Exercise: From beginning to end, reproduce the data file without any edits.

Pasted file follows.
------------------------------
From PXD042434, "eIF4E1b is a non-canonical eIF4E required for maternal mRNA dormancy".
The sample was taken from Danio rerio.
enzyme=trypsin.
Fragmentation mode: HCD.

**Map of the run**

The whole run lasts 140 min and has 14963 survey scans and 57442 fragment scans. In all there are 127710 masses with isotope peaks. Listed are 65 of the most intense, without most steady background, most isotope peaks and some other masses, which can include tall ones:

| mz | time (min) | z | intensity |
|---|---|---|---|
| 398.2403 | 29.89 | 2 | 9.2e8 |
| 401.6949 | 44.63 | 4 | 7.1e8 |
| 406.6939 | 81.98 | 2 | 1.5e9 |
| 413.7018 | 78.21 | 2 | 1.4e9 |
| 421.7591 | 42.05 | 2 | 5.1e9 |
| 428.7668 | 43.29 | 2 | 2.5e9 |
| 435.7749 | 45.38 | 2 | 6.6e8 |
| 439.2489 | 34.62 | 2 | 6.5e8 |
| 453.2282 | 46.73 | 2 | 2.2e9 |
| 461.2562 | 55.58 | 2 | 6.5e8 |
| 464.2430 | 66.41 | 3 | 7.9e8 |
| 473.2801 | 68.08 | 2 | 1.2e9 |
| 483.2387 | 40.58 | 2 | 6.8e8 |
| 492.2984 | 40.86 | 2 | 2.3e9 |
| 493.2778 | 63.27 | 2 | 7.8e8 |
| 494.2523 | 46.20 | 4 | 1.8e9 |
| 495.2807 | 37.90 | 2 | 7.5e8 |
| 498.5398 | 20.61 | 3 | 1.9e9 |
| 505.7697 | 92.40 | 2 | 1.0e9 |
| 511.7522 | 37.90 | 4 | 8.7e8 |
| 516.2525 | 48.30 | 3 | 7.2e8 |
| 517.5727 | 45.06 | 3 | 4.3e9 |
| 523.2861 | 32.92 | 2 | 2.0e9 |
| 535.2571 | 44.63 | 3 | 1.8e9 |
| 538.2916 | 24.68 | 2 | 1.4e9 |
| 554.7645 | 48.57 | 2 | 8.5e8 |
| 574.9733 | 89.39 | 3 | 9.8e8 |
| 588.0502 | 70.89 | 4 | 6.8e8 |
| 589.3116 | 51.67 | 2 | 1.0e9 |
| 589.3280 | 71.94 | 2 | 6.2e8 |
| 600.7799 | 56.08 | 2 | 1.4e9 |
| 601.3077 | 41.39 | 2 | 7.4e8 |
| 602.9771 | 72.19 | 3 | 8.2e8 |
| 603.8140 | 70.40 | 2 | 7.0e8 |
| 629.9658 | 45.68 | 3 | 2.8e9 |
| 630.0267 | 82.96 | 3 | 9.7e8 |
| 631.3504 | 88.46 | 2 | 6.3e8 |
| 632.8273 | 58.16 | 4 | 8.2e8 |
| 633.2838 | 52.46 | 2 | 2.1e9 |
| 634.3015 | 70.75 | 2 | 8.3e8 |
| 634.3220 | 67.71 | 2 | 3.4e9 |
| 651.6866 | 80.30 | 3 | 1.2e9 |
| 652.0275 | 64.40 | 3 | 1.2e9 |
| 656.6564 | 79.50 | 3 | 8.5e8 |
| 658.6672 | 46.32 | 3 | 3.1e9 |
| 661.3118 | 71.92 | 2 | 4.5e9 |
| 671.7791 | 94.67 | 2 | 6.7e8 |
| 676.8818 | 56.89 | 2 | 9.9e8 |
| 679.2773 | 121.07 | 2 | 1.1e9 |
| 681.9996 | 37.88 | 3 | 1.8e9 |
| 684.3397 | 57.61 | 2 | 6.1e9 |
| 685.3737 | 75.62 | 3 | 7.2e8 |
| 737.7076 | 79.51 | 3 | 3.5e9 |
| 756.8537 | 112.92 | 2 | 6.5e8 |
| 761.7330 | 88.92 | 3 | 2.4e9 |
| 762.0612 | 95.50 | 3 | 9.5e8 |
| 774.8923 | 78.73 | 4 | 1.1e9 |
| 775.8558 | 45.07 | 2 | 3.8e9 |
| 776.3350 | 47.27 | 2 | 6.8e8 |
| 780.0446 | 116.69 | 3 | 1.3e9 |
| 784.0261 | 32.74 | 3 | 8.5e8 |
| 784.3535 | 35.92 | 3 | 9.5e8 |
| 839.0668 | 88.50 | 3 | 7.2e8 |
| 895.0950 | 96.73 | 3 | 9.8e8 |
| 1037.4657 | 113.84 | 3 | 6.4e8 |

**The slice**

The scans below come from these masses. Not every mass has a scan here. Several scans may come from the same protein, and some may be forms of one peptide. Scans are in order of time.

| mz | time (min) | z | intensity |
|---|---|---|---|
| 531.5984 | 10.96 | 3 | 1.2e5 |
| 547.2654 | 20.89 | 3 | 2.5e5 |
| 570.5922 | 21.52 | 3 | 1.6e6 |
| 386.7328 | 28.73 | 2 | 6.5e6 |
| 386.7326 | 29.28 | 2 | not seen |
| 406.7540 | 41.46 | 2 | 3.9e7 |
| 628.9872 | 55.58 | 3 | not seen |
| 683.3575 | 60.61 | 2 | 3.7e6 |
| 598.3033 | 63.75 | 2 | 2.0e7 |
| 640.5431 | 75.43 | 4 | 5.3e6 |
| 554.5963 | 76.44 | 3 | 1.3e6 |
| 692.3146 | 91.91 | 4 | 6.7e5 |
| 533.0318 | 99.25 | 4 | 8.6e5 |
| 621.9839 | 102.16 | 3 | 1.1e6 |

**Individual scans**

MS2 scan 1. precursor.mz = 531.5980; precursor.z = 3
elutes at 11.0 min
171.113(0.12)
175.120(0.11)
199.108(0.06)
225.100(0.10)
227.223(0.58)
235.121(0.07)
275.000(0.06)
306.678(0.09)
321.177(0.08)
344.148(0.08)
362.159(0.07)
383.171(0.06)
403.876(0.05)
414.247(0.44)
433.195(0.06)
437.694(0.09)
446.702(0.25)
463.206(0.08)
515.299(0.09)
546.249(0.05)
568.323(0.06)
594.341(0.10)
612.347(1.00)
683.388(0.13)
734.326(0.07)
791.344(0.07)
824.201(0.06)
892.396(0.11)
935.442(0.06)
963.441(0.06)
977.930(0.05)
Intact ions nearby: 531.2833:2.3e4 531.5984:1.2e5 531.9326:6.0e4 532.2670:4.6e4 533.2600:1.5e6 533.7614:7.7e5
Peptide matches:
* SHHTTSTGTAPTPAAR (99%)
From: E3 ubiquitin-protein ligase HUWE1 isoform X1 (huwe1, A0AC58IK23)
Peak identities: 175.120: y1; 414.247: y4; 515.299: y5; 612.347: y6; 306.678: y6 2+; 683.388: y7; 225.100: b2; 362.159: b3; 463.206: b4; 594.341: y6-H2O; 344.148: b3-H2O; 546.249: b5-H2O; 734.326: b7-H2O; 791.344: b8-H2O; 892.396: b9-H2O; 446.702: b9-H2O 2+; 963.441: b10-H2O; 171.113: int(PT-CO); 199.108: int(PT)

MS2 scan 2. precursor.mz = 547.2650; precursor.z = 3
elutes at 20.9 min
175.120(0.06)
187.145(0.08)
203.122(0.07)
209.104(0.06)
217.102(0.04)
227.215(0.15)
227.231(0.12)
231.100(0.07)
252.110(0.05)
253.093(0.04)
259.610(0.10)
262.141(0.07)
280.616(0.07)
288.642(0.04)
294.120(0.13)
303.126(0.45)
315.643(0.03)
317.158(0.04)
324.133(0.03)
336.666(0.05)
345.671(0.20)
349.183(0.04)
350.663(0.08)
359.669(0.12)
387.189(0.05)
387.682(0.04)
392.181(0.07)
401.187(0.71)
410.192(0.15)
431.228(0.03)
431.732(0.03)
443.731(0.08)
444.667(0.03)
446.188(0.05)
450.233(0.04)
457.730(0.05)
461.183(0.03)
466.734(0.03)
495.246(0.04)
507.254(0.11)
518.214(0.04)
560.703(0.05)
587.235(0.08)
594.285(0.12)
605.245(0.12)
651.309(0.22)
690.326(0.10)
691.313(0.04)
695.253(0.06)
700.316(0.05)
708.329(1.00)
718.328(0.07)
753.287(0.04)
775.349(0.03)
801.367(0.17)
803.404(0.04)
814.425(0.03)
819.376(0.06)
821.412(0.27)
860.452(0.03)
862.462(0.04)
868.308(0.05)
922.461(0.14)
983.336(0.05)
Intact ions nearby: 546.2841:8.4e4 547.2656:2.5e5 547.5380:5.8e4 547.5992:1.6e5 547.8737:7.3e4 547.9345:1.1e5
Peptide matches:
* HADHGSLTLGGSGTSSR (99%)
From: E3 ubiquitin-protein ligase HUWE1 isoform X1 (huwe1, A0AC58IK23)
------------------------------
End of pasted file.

From PXD042434, "eIF4E1b is a non-canonical eIF4E required for maternal mRNA dormancy".
The sample was taken from Danio rerio.
enzyme=trypsin.
Fragmentation mode: HCD.

**Map of the run**

The whole run lasts 140 min and has 14963 survey scans and 57442 fragment scans. In all there are 127710 masses with isotope peaks. Listed are 65 of the most intense, without most steady background, most isotope peaks and some other masses, which can include tall ones:

| mz | time (min) | z | intensity |
|---|---|---|---|
| 398.2403 | 29.89 | 2 | 9.2e8 |
| 401.6949 | 44.63 | 4 | 7.1e8 |
| 406.6939 | 81.98 | 2 | 1.5e9 |
| 413.7018 | 78.21 | 2 | 1.4e9 |
| 421.7591 | 42.05 | 2 | 5.1e9 |
| 428.7668 | 43.29 | 2 | 2.5e9 |
| 435.7749 | 45.38 | 2 | 6.6e8 |
| 439.2489 | 34.62 | 2 | 6.5e8 |
| 453.2282 | 46.73 | 2 | 2.2e9 |
| 461.2562 | 55.58 | 2 | 6.5e8 |
| 464.2430 | 66.41 | 3 | 7.9e8 |
| 473.2801 | 68.08 | 2 | 1.2e9 |
| 483.2387 | 40.58 | 2 | 6.8e8 |
| 492.2984 | 40.86 | 2 | 2.3e9 |
| 493.2778 | 63.27 | 2 | 7.8e8 |
| 494.2523 | 46.20 | 4 | 1.8e9 |
| 495.2807 | 37.90 | 2 | 7.5e8 |
| 498.5398 | 20.61 | 3 | 1.9e9 |
| 505.7697 | 92.40 | 2 | 1.0e9 |
| 511.7522 | 37.90 | 4 | 8.7e8 |
| 516.2525 | 48.30 | 3 | 7.2e8 |
| 517.5727 | 45.06 | 3 | 4.3e9 |
| 523.2861 | 32.92 | 2 | 2.0e9 |
| 535.2571 | 44.63 | 3 | 1.8e9 |
| 538.2916 | 24.68 | 2 | 1.4e9 |
| 554.7645 | 48.57 | 2 | 8.5e8 |
| 574.9733 | 89.39 | 3 | 9.8e8 |
| 588.0502 | 70.89 | 4 | 6.8e8 |
| 589.3116 | 51.67 | 2 | 1.0e9 |
| 589.3280 | 71.94 | 2 | 6.2e8 |
| 600.7799 | 56.08 | 2 | 1.4e9 |
| 601.3077 | 41.39 | 2 | 7.4e8 |
| 602.9771 | 72.19 | 3 | 8.2e8 |
| 603.8140 | 70.40 | 2 | 7.0e8 |
| 629.9658 | 45.68 | 3 | 2.8e9 |
| 630.0267 | 82.96 | 3 | 9.7e8 |
| 631.3504 | 88.46 | 2 | 6.3e8 |
| 632.8273 | 58.16 | 4 | 8.2e8 |
| 633.2838 | 52.46 | 2 | 2.1e9 |
| 634.3015 | 70.75 | 2 | 8.3e8 |
| 634.3220 | 67.71 | 2 | 3.4e9 |
| 651.6866 | 80.30 | 3 | 1.2e9 |
| 652.0275 | 64.40 | 3 | 1.2e9 |
| 656.6564 | 79.50 | 3 | 8.5e8 |
| 658.6672 | 46.32 | 3 | 3.1e9 |
| 661.3118 | 71.92 | 2 | 4.5e9 |
| 671.7791 | 94.67 | 2 | 6.7e8 |
| 676.8818 | 56.89 | 2 | 9.9e8 |
| 679.2773 | 121.07 | 2 | 1.1e9 |
| 681.9996 | 37.88 | 3 | 1.8e9 |
| 684.3397 | 57.61 | 2 | 6.1e9 |
| 685.3737 | 75.62 | 3 | 7.2e8 |
| 737.7076 | 79.51 | 3 | 3.5e9 |
| 756.8537 | 112.92 | 2 | 6.5e8 |
| 761.7330 | 88.92 | 3 | 2.4e9 |
| 762.0612 | 95.50 | 3 | 9.5e8 |
| 774.8923 | 78.73 | 4 | 1.1e9 |
| 775.8558 | 45.07 | 2 | 3.8e9 |
| 776.3350 | 47.27 | 2 | 6.8e8 |
| 780.0446 | 116.69 | 3 | 1.3e9 |
| 784.0261 | 32.74 | 3 | 8.5e8 |
| 784.3535 | 35.92 | 3 | 9.5e8 |
| 839.0668 | 88.50 | 3 | 7.2e8 |
| 895.0950 | 96.73 | 3 | 9.8e8 |
| 1037.4657 | 113.84 | 3 | 6.4e8 |

**The slice**

The scans below come from these masses. Not every mass has a scan here. Several scans may come from the same protein, and some may be forms of one peptide. Scans are in order of time.

| mz | time (min) | z | intensity |
|---|---|---|---|
| 531.5984 | 10.96 | 3 | 1.2e5 |
| 547.2654 | 20.89 | 3 | 2.5e5 |
| 570.5922 | 21.52 | 3 | 1.6e6 |
| 386.7328 | 28.73 | 2 | 6.5e6 |
| 386.7326 | 29.28 | 2 | not seen |
| 406.7540 | 41.46 | 2 | 3.9e7 |
| 628.9872 | 55.58 | 3 | not seen |
| 683.3575 | 60.61 | 2 | 3.7e6 |
| 598.3033 | 63.75 | 2 | 2.0e7 |
| 640.5431 | 75.43 | 4 | 5.3e6 |
| 554.5963 | 76.44 | 3 | 1.3e6 |
| 692.3146 | 91.91 | 4 | 6.7e5 |
| 533.0318 | 99.25 | 4 | 8.6e5 |
| 621.9839 | 102.16 | 3 | 1.1e6 |

**Individual scans**

MS2 scan 1. precursor.mz = 531.5980; precursor.z = 3
elutes at 11.0 min
171.113(0.12)
175.120(0.11)
199.108(0.06)
225.100(0.10)
227.223(0.58)
235.121(0.07)
275.000(0.06)
306.678(0.09)
321.177(0.08)
344.148(0.08)
362.159(0.07)
383.171(0.06)
403.876(0.05)
414.247(0.44)
433.195(0.06)
437.694(0.09)
446.702(0.25)
463.206(0.08)
515.299(0.09)
546.249(0.05)
568.323(0.06)
594.341(0.10)
612.347(1.00)
683.388(0.13)
734.326(0.07)
791.344(0.07)
824.201(0.06)
892.396(0.11)
935.442(0.06)
963.441(0.06)
977.930(0.05)
Intact ions nearby: 531.2833:2.3e4 531.5984:1.2e5 531.9326:6.0e4 532.2670:4.6e4 533.2600:1.5e6 533.7614:7.7e5
Peptide matches:
* SHHTTSTGTAPTPAAR (99%)
From: E3 ubiquitin-protein ligase HUWE1 isoform X1 (huwe1, A0AC58IK23)
Peak identities: 175.120: y1; 414.247: y4; 515.299: y5; 612.347: y6; 306.678: y6 2+; 683.388: y7; 225.100: b2; 362.159: b3; 463.206: b4; 594.341: y6-H2O; 344.148: b3-H2O; 546.249: b5-H2O; 734.326: b7-H2O; 791.344: b8-H2O; 892.396: b9-H2O; 446.702: b9-H2O 2+; 963.441: b10-H2O; 171.113: int(PT-CO); 199.108: int(PT)

MS2 scan 2. precursor.mz = 547.2650; precursor.z = 3
elutes at 20.9 min
175.120(0.06)
187.145(0.08)
203.122(0.07)
209.104(0.06)
217.102(0.04)
227.215(0.15)
227.231(0.12)
231.100(0.07)
252.110(0.05)
253.093(0.04)
259.610(0.10)
262.141(0.07)
280.616(0.07)
288.642(0.04)
294.120(0.13)
303.126(0.45)
315.643(0.03)
317.158(0.04)
324.133(0.03)
336.666(0.05)
345.671(0.20)
349.183(0.04)
350.663(0.08)
359.669(0.12)
387.189(0.05)
387.682(0.04)
392.181(0.07)
401.187(0.71)
410.192(0.15)
431.228(0.03)
431.732(0.03)
443.731(0.08)
444.667(0.03)
446.188(0.05)
450.233(0.04)
457.730(0.05)
461.183(0.03)
466.734(0.03)
495.246(0.04)
507.254(0.11)
518.214(0.04)
560.703(0.05)
587.235(0.08)
594.285(0.12)
605.245(0.12)
651.309(0.22)
690.326(0.10)
691.313(0.04)
695.253(0.06)
700.316(0.05)
708.329(1.00)
718.328(0.07)
753.287(0.04)
775.349(0.03)
801.367(0.17)
803.404(0.04)
814.425(0.03)
819.376(0.06)
821.412(0.27)
860.452(0.03)
862.462(0.04)
868.308(0.05)
922.461(0.14)
983.336(0.05)
Intact ions nearby: 546.2841:8.4e4 547.2656:2.5e5 547.5380:5.8e4 547.5992:1.6e5 547.8737:7.3e4 547.9345:1.1e5
Peptide matches:
* HADHGSLTLGGSGTSSR (99%)
From: E3 ubiquitin-protein ligase HUWE1 isoform X1 (huwe1, A0AC58IK23)